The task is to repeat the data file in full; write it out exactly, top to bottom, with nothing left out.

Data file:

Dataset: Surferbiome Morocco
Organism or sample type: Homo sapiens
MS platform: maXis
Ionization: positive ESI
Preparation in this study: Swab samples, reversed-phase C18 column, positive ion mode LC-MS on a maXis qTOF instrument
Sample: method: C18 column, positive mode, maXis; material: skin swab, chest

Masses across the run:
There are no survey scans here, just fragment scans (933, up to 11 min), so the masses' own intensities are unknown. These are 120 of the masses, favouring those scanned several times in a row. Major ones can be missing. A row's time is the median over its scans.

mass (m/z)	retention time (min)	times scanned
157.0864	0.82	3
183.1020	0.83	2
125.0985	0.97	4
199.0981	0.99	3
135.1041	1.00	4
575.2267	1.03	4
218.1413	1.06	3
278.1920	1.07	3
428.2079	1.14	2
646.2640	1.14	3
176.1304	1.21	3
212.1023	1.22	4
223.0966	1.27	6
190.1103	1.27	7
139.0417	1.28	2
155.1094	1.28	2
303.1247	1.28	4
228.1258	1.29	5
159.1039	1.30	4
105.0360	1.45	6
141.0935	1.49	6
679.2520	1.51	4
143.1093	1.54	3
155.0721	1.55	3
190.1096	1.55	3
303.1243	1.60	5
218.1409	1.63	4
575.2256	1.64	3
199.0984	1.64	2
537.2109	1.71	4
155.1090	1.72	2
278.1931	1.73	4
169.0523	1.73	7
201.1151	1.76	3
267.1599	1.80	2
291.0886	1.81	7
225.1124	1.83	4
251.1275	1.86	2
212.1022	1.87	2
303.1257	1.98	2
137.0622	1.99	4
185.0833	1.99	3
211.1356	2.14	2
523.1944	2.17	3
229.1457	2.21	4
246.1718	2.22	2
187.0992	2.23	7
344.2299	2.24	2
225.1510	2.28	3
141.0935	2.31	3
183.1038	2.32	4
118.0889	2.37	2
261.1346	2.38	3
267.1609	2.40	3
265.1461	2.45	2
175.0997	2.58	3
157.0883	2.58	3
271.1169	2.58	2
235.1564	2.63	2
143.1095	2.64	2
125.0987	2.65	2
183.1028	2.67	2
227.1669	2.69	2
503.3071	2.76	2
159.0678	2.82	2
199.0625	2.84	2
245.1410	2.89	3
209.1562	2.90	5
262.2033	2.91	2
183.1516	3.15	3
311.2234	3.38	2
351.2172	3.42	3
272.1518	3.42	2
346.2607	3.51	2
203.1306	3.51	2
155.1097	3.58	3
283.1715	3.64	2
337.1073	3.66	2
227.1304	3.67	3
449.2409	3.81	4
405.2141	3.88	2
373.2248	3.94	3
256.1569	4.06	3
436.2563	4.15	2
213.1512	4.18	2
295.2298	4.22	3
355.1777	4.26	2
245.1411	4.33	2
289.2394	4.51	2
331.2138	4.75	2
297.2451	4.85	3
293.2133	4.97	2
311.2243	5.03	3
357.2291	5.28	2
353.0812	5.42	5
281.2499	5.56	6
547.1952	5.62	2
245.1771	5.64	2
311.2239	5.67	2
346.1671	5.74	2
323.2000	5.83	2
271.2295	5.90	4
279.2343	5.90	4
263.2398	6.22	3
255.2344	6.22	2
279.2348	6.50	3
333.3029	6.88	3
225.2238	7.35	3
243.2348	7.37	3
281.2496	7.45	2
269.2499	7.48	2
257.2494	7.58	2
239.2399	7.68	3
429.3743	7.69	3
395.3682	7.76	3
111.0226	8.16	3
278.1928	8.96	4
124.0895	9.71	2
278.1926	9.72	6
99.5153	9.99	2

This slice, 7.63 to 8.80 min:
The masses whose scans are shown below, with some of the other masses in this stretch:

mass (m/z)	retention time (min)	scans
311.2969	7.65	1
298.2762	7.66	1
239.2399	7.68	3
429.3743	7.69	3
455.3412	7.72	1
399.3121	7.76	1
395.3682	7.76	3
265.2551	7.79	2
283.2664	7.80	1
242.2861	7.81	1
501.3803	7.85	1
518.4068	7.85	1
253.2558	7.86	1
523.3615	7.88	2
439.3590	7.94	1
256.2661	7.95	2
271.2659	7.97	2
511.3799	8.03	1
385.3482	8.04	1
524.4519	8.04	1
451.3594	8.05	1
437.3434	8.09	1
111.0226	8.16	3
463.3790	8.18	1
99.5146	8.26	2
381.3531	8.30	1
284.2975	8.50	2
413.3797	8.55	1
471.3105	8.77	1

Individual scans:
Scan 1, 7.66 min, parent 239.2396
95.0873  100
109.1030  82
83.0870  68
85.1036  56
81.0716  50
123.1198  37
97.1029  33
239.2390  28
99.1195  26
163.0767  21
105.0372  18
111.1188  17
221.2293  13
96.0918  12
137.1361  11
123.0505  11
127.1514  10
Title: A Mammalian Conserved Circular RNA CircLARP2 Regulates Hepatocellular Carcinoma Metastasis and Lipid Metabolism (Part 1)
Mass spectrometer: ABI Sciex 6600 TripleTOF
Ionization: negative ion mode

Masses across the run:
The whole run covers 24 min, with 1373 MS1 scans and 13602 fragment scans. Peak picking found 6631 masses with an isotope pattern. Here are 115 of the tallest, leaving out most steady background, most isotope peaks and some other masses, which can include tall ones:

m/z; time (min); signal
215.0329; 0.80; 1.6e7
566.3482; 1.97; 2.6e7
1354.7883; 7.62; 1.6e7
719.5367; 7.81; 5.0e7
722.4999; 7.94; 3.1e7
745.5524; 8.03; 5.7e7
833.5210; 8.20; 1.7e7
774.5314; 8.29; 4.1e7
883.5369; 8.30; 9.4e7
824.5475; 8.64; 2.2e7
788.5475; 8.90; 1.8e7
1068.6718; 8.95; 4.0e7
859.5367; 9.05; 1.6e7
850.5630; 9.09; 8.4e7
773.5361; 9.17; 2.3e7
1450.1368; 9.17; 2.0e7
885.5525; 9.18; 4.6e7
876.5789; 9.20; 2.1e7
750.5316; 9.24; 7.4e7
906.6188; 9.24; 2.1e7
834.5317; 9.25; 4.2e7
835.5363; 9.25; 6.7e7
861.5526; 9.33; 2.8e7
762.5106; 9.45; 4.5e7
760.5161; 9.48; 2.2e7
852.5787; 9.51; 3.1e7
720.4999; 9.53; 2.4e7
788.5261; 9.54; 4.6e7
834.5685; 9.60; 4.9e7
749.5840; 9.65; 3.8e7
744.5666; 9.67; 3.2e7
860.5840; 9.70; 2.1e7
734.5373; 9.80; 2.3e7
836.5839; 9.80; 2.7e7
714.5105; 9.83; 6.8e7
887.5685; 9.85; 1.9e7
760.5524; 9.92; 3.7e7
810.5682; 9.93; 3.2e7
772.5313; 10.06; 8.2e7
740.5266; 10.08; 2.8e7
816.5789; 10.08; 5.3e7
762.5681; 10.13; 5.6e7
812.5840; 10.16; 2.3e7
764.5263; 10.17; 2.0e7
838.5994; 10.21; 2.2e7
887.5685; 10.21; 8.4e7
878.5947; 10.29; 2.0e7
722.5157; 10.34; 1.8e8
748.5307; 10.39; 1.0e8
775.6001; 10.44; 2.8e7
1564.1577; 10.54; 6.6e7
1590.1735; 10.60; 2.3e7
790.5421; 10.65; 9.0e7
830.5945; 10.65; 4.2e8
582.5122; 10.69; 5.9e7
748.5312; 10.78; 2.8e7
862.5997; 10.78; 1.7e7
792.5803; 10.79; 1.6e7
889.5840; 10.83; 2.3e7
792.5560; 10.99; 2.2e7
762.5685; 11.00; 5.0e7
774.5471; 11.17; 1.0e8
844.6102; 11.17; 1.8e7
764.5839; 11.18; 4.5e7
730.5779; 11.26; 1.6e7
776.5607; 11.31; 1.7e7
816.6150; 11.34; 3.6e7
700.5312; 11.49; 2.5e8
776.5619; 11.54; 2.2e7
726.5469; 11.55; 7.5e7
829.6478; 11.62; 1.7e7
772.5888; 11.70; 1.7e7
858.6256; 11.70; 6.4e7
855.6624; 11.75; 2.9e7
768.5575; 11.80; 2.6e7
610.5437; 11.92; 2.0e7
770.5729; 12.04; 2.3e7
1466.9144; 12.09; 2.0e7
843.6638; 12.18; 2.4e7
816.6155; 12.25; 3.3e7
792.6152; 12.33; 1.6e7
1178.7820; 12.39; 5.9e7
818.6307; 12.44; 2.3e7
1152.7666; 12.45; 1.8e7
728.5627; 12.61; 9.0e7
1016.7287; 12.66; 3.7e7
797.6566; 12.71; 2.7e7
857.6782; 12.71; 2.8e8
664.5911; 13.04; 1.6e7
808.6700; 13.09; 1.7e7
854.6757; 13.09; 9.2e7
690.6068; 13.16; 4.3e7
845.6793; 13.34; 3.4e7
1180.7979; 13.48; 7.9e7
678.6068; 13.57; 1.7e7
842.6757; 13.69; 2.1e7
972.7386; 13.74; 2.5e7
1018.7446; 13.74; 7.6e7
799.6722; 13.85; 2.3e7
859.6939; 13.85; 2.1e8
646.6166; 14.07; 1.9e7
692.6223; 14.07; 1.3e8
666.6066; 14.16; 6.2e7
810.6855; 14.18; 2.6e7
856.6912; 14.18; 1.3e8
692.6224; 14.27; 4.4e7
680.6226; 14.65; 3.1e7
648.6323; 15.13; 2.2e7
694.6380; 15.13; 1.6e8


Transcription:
Dataset: Surferbiome Morocco
Organism or sample type: Homo sapiens
MS platform: maXis
Ionization: positive ESI
Preparation in this study: Swab samples, reversed-phase C18 column, positive ion mode LC-MS on a maXis qTOF instrument
Sample: method: C18 column, positive mode, maXis; material: skin swab, chest

Masses across the run:
There are no survey scans here, just fragment scans (933, up to 11 min), so the masses' own intensities are unknown. These are 120 of the masses, favouring those scanned several times in a row. Major ones can be missing. A row's time is the median over its scans.

mass (m/z)	retention time (min)	times scanned
157.0864	0.82	3
183.1020	0.83	2
125.0985	0.97	4
199.0981	0.99	3
135.1041	1.00	4
575.2267	1.03	4
218.1413	1.06	3
278.1920	1.07	3
428.2079	1.14	2
646.2640	1.14	3
176.1304	1.21	3
212.1023	1.22	4
223.0966	1.27	6
190.1103	1.27	7
139.0417	1.28	2
155.1094	1.28	2
303.1247	1.28	4
228.1258	1.29	5
159.1039	1.30	4
105.0360	1.45	6
141.0935	1.49	6
679.2520	1.51	4
143.1093	1.54	3
155.0721	1.55	3
190.1096	1.55	3
303.1243	1.60	5
218.1409	1.63	4
575.2256	1.64	3
199.0984	1.64	2
537.2109	1.71	4
155.1090	1.72	2
278.1931	1.73	4
169.0523	1.73	7
201.1151	1.76	3
267.1599	1.80	2
291.0886	1.81	7
225.1124	1.83	4
251.1275	1.86	2
212.1022	1.87	2
303.1257	1.98	2
137.0622	1.99	4
185.0833	1.99	3
211.1356	2.14	2
523.1944	2.17	3
229.1457	2.21	4
246.1718	2.22	2
187.0992	2.23	7
344.2299	2.24	2
225.1510	2.28	3
141.0935	2.31	3
183.1038	2.32	4
118.0889	2.37	2
261.1346	2.38	3
267.1609	2.40	3
265.1461	2.45	2
175.0997	2.58	3
157.0883	2.58	3
271.1169	2.58	2
235.1564	2.63	2
143.1095	2.64	2
125.0987	2.65	2
183.1028	2.67	2
227.1669	2.69	2
503.3071	2.76	2
159.0678	2.82	2
199.0625	2.84	2
245.1410	2.89	3
209.1562	2.90	5
262.2033	2.91	2
183.1516	3.15	3
311.2234	3.38	2
351.2172	3.42	3
272.1518	3.42	2
346.2607	3.51	2
203.1306	3.51	2
155.1097	3.58	3
283.1715	3.64	2
337.1073	3.66	2
227.1304	3.67	3
449.2409	3.81	4
405.2141	3.88	2
373.2248	3.94	3
256.1569	4.06	3
436.2563	4.15	2
213.1512	4.18	2
295.2298	4.22	3
355.1777	4.26	2
245.1411	4.33	2
289.2394	4.51	2
331.2138	4.75	2
297.2451	4.85	3
293.2133	4.97	2
311.2243	5.03	3
357.2291	5.28	2
353.0812	5.42	5
281.2499	5.56	6
547.1952	5.62	2
245.1771	5.64	2
311.2239	5.67	2
346.1671	5.74	2
323.2000	5.83	2
271.2295	5.90	4
279.2343	5.90	4
263.2398	6.22	3
255.2344	6.22	2
279.2348	6.50	3
333.3029	6.88	3
225.2238	7.35	3
243.2348	7.37	3
281.2496	7.45	2
269.2499	7.48	2
257.2494	7.58	2
239.2399	7.68	3
429.3743	7.69	3
395.3682	7.76	3
111.0226	8.16	3
278.1928	8.96	4
124.0895	9.71	2
278.1926	9.72	6
99.5153	9.99	2

This slice, 7.63 to 8.80 min:
The masses whose scans are shown below, with some of the other masses in this stretch:

mass (m/z)	retention time (min)	scans
311.2969	7.65	1
298.2762	7.66	1
239.2399	7.68	3
429.3743	7.69	3
455.3412	7.72	1
399.3121	7.76	1
395.3682	7.76	3
265.2551	7.79	2
283.2664	7.80	1
242.2861	7.81	1
501.3803	7.85	1
518.4068	7.85	1
253.2558	7.86	1
523.3615	7.88	2
439.3590	7.94	1
256.2661	7.95	2
271.2659	7.97	2
511.3799	8.03	1
385.3482	8.04	1
524.4519	8.04	1
451.3594	8.05	1
437.3434	8.09	1
111.0226	8.16	3
463.3790	8.18	1
99.5146	8.26	2
381.3531	8.30	1
284.2975	8.50	2
413.3797	8.55	1
471.3105	8.77	1

Individual scans:
Scan 1, 7.66 min, parent 239.2396
95.0873  100
109.1030  82
83.0870  68
85.1036  56
81.0716  50
123.1198  37
97.1029  33
239.2390  28
99.1195  26
163.0767  21
105.0372  18
111.1188  17
221.2293  13
96.0918  12
137.1361  11
123.0505  11
127.1514  10
Title: A Mammalian Conserved Circular RNA CircLARP2 Regulates Hepatocellular Carcinoma Metastasis and Lipid Metabolism (Part 1)
Mass spectrometer: ABI Sciex 6600 TripleTOF
Ionization: negative ion mode

Masses across the run:
The whole run covers 24 min, with 1373 MS1 scans and 13602 fragment scans. Peak picking found 6631 masses with an isotope pattern. Here are 115 of the tallest, leaving out most steady background, most isotope peaks and some other masses, which can include tall ones:

m/z; time (min); signal
215.0329; 0.80; 1.6e7
566.3482; 1.97; 2.6e7
1354.7883; 7.62; 1.6e7
719.5367; 7.81; 5.0e7
722.4999; 7.94; 3.1e7
745.5524; 8.03; 5.7e7
833.5210; 8.20; 1.7e7
774.5314; 8.29; 4.1e7
883.5369; 8.30; 9.4e7
824.5475; 8.64; 2.2e7
788.5475; 8.90; 1.8e7
1068.6718; 8.95; 4.0e7
859.5367; 9.05; 1.6e7
850.5630; 9.09; 8.4e7
773.5361; 9.17; 2.3e7
1450.1368; 9.17; 2.0e7
885.5525; 9.18; 4.6e7
876.5789; 9.20; 2.1e7
750.5316; 9.24; 7.4e7
906.6188; 9.24; 2.1e7
834.5317; 9.25; 4.2e7
835.5363; 9.25; 6.7e7
861.5526; 9.33; 2.8e7
762.5106; 9.45; 4.5e7
760.5161; 9.48; 2.2e7
852.5787; 9.51; 3.1e7
720.4999; 9.53; 2.4e7
788.5261; 9.54; 4.6e7
834.5685; 9.60; 4.9e7
749.5840; 9.65; 3.8e7
744.5666; 9.67; 3.2e7
860.5840; 9.70; 2.1e7
734.5373; 9.80; 2.3e7
836.5839; 9.80; 2.7e7
714.5105; 9.83; 6.8e7
887.5685; 9.85; 1.9e7
760.5524; 9.92; 3.7e7
810.5682; 9.93; 3.2e7
772.5313; 10.06; 8.2e7
740.5266; 10.08; 2.8e7
816.5789; 10.08; 5.3e7
762.5681; 10.13; 5.6e7
812.5840; 10.16; 2.3e7
764.5263; 10.17; 2.0e7
838.5994; 10.21; 2.2e7
887.5685; 10.21; 8.4e7
878.5947; 10.29; 2.0e7
722.5157; 10.34; 1.8e8
748.5307; 10.39; 1.0e8
775.6001; 10.44; 2.8e7
1564.1577; 10.54; 6.6e7
1590.1735; 10.60; 2.3e7
790.5421; 10.65; 9.0e7
830.5945; 10.65; 4.2e8
582.5122; 10.69; 5.9e7
748.5312; 10.78; 2.8e7
862.5997; 10.78; 1.7e7
792.5803; 10.79; 1.6e7
889.5840; 10.83; 2.3e7
792.5560; 10.99; 2.2e7
762.5685; 11.00; 5.0e7
774.5471; 11.17; 1.0e8
844.6102; 11.17; 1.8e7
764.5839; 11.18; 4.5e7
730.5779; 11.26; 1.6e7
776.5607; 11.31; 1.7e7
816.6150; 11.34; 3.6e7
700.5312; 11.49; 2.5e8
776.5619; 11.54; 2.2e7
726.5469; 11.55; 7.5e7
829.6478; 11.62; 1.7e7
772.5888; 11.70; 1.7e7
858.6256; 11.70; 6.4e7
855.6624; 11.75; 2.9e7
768.5575; 11.80; 2.6e7
610.5437; 11.92; 2.0e7
770.5729; 12.04; 2.3e7
1466.9144; 12.09; 2.0e7
843.6638; 12.18; 2.4e7
816.6155; 12.25; 3.3e7
792.6152; 12.33; 1.6e7
1178.7820; 12.39; 5.9e7
818.6307; 12.44; 2.3e7
1152.7666; 12.45; 1.8e7
728.5627; 12.61; 9.0e7
1016.7287; 12.66; 3.7e7
797.6566; 12.71; 2.7e7
857.6782; 12.71; 2.8e8
664.5911; 13.04; 1.6e7
808.6700; 13.09; 1.7e7
854.6757; 13.09; 9.2e7
690.6068; 13.16; 4.3e7
845.6793; 13.34; 3.4e7
1180.7979; 13.48; 7.9e7
678.6068; 13.57; 1.7e7
842.6757; 13.69; 2.1e7
972.7386; 13.74; 2.5e7
1018.7446; 13.74; 7.6e7
799.6722; 13.85; 2.3e7
859.6939; 13.85; 2.1e8
646.6166; 14.07; 1.9e7
692.6223; 14.07; 1.3e8
666.6066; 14.16; 6.2e7
810.6855; 14.18; 2.6e7
856.6912; 14.18; 1.3e8
692.6224; 14.27; 4.4e7
680.6226; 14.65; 3.1e7
648.6323; 15.13; 2.2e7
694.6380; 15.13; 1.6e8